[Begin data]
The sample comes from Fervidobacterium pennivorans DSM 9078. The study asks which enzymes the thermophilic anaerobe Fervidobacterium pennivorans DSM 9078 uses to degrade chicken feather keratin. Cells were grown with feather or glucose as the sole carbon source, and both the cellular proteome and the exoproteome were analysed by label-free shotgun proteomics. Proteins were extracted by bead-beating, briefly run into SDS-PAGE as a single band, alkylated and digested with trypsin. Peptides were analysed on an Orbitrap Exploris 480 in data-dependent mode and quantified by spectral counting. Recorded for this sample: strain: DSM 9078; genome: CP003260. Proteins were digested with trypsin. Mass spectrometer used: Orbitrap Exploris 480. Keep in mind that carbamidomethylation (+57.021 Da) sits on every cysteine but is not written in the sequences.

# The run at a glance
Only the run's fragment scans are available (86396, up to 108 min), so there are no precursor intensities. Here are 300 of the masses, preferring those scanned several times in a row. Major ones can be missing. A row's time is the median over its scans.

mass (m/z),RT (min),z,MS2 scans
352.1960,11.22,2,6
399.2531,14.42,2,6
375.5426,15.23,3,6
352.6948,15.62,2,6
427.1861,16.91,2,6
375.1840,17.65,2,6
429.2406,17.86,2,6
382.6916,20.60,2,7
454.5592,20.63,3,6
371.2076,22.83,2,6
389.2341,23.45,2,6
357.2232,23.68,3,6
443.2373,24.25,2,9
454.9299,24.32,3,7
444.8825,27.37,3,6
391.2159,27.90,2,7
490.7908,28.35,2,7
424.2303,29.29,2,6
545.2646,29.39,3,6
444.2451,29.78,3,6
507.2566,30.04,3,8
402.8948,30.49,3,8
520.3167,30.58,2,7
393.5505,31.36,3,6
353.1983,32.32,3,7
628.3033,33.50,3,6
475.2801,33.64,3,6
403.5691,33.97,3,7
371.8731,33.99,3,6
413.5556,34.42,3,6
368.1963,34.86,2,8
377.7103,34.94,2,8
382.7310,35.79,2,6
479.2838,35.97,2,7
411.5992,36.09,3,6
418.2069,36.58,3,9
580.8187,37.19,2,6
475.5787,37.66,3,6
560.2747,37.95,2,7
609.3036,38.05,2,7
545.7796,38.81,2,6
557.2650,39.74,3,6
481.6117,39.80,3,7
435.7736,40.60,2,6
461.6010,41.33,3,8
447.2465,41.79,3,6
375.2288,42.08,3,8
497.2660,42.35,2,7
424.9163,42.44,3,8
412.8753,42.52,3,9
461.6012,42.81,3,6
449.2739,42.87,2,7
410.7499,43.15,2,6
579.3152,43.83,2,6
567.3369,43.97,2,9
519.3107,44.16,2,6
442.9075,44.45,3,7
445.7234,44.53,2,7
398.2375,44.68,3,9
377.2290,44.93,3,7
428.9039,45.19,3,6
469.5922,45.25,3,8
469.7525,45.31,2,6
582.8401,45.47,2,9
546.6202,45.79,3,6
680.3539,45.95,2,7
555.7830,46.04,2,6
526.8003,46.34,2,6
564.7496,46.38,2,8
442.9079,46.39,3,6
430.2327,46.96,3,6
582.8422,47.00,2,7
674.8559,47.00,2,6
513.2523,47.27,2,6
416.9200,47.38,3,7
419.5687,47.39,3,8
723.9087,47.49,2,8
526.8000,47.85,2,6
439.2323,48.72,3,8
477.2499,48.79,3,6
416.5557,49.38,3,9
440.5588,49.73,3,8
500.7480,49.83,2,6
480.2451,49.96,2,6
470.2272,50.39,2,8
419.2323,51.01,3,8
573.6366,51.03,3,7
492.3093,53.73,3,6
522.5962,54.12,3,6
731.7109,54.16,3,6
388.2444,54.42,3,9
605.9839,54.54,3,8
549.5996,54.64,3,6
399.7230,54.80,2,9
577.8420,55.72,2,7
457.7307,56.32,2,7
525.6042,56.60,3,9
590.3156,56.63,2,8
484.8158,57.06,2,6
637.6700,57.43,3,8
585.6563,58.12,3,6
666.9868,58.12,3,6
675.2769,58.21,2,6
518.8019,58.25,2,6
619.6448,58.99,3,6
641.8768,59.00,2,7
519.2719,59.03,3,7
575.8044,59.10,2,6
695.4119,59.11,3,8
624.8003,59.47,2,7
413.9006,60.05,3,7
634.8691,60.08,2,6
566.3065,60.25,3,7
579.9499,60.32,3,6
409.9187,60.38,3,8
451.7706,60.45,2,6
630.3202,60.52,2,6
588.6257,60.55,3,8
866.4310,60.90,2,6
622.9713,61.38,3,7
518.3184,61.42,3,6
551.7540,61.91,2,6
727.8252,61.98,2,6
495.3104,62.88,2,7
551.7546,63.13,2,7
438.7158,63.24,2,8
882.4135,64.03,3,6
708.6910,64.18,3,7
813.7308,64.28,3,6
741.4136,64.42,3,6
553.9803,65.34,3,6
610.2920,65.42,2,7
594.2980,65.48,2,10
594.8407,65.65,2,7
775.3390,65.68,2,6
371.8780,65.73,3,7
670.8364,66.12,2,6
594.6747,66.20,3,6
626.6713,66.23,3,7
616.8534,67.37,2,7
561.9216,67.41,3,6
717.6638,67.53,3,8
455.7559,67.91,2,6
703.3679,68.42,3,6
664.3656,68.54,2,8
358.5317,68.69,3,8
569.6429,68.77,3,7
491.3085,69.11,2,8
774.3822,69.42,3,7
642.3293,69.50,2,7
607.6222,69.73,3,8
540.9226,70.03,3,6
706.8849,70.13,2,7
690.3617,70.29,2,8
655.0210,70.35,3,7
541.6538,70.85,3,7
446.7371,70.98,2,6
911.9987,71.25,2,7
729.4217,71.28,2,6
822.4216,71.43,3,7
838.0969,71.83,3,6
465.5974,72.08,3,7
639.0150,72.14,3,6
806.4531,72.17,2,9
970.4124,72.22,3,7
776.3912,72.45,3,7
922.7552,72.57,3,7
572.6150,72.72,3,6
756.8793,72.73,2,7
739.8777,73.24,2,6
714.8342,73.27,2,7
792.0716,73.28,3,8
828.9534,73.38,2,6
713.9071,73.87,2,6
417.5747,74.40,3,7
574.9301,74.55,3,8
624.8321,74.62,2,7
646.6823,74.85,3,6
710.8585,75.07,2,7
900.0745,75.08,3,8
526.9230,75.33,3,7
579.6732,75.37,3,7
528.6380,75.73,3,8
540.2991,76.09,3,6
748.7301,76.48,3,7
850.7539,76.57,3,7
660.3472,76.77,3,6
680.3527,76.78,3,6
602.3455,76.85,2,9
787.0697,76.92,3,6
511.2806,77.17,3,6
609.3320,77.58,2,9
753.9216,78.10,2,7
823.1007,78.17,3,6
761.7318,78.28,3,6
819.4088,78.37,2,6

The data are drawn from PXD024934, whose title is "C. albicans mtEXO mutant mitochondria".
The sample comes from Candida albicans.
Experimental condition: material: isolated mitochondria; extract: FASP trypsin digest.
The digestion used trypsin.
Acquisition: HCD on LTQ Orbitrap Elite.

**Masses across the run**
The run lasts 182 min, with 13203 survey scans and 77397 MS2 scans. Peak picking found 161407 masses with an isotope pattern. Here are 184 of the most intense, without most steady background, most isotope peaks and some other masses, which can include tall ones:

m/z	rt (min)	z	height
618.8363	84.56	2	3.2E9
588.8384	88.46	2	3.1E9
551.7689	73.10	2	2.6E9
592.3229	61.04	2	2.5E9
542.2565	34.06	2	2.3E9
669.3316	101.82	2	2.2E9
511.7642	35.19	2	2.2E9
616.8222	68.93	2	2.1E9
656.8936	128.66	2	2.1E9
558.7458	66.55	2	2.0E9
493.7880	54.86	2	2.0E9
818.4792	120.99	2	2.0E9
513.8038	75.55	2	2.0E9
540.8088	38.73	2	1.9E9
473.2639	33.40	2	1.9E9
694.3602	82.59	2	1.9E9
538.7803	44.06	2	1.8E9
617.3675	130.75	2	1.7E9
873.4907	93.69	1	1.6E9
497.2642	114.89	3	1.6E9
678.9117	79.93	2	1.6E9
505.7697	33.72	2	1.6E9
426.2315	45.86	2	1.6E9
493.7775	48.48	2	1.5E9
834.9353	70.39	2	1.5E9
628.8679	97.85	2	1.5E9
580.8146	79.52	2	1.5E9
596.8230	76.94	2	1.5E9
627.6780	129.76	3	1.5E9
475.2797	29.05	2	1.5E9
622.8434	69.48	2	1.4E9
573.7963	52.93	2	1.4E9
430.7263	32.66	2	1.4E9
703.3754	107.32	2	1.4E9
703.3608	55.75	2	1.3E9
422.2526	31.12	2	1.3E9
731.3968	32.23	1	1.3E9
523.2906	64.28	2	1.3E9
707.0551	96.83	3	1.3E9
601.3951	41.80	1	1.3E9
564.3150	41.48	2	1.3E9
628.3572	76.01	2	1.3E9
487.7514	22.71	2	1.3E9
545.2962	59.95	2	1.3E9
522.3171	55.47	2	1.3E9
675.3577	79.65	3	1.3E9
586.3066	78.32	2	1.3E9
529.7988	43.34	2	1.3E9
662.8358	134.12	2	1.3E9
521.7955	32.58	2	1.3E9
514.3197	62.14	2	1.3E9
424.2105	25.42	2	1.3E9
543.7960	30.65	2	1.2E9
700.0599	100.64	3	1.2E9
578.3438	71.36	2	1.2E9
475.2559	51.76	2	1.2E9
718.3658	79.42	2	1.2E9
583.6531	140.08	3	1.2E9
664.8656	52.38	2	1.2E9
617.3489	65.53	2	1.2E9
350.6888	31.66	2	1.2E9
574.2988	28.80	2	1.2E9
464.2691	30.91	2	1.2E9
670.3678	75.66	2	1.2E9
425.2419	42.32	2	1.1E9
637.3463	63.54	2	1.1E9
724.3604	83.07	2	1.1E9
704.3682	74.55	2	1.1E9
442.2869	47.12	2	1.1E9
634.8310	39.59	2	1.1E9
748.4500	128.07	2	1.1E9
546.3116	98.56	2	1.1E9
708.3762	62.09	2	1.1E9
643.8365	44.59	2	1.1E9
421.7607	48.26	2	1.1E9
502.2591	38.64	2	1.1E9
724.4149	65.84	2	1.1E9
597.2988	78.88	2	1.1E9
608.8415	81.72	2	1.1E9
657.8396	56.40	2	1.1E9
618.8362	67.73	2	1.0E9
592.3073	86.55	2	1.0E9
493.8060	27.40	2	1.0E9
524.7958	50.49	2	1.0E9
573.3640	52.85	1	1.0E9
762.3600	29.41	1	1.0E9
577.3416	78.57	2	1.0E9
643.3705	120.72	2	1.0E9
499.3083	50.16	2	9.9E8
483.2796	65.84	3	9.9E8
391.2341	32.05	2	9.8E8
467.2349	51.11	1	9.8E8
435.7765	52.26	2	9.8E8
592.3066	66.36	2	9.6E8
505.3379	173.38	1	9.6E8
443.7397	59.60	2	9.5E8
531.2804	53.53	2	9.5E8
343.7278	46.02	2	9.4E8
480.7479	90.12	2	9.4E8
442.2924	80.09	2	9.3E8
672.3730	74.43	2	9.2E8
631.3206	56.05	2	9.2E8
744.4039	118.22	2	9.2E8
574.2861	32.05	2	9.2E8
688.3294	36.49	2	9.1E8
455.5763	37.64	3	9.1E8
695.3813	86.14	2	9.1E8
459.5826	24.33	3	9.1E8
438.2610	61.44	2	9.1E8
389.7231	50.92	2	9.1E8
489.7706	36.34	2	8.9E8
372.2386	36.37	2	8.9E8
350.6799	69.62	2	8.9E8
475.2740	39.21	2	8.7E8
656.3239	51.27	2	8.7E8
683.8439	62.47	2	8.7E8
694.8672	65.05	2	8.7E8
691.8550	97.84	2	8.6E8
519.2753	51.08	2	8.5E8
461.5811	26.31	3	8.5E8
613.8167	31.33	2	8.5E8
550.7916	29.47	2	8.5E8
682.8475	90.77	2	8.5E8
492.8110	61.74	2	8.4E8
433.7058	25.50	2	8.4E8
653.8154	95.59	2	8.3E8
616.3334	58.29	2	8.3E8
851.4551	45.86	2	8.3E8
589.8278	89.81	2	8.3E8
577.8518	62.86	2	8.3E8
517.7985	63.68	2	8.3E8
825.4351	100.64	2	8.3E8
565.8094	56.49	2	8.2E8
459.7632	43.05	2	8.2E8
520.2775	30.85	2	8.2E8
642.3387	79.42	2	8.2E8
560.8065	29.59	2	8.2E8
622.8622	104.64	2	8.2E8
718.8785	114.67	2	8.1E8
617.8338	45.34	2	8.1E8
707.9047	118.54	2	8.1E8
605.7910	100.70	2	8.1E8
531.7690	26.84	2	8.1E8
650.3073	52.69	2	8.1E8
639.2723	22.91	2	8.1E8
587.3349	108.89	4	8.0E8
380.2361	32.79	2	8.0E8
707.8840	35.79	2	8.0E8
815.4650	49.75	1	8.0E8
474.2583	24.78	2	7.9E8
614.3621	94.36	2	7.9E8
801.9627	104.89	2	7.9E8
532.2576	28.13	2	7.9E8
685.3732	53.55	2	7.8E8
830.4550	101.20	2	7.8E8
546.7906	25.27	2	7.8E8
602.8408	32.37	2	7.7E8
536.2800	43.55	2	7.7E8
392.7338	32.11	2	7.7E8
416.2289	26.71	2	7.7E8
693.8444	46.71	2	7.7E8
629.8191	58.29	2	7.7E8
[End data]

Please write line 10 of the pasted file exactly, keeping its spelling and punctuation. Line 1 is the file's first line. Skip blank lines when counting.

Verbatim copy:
375.1840,17.65,2,6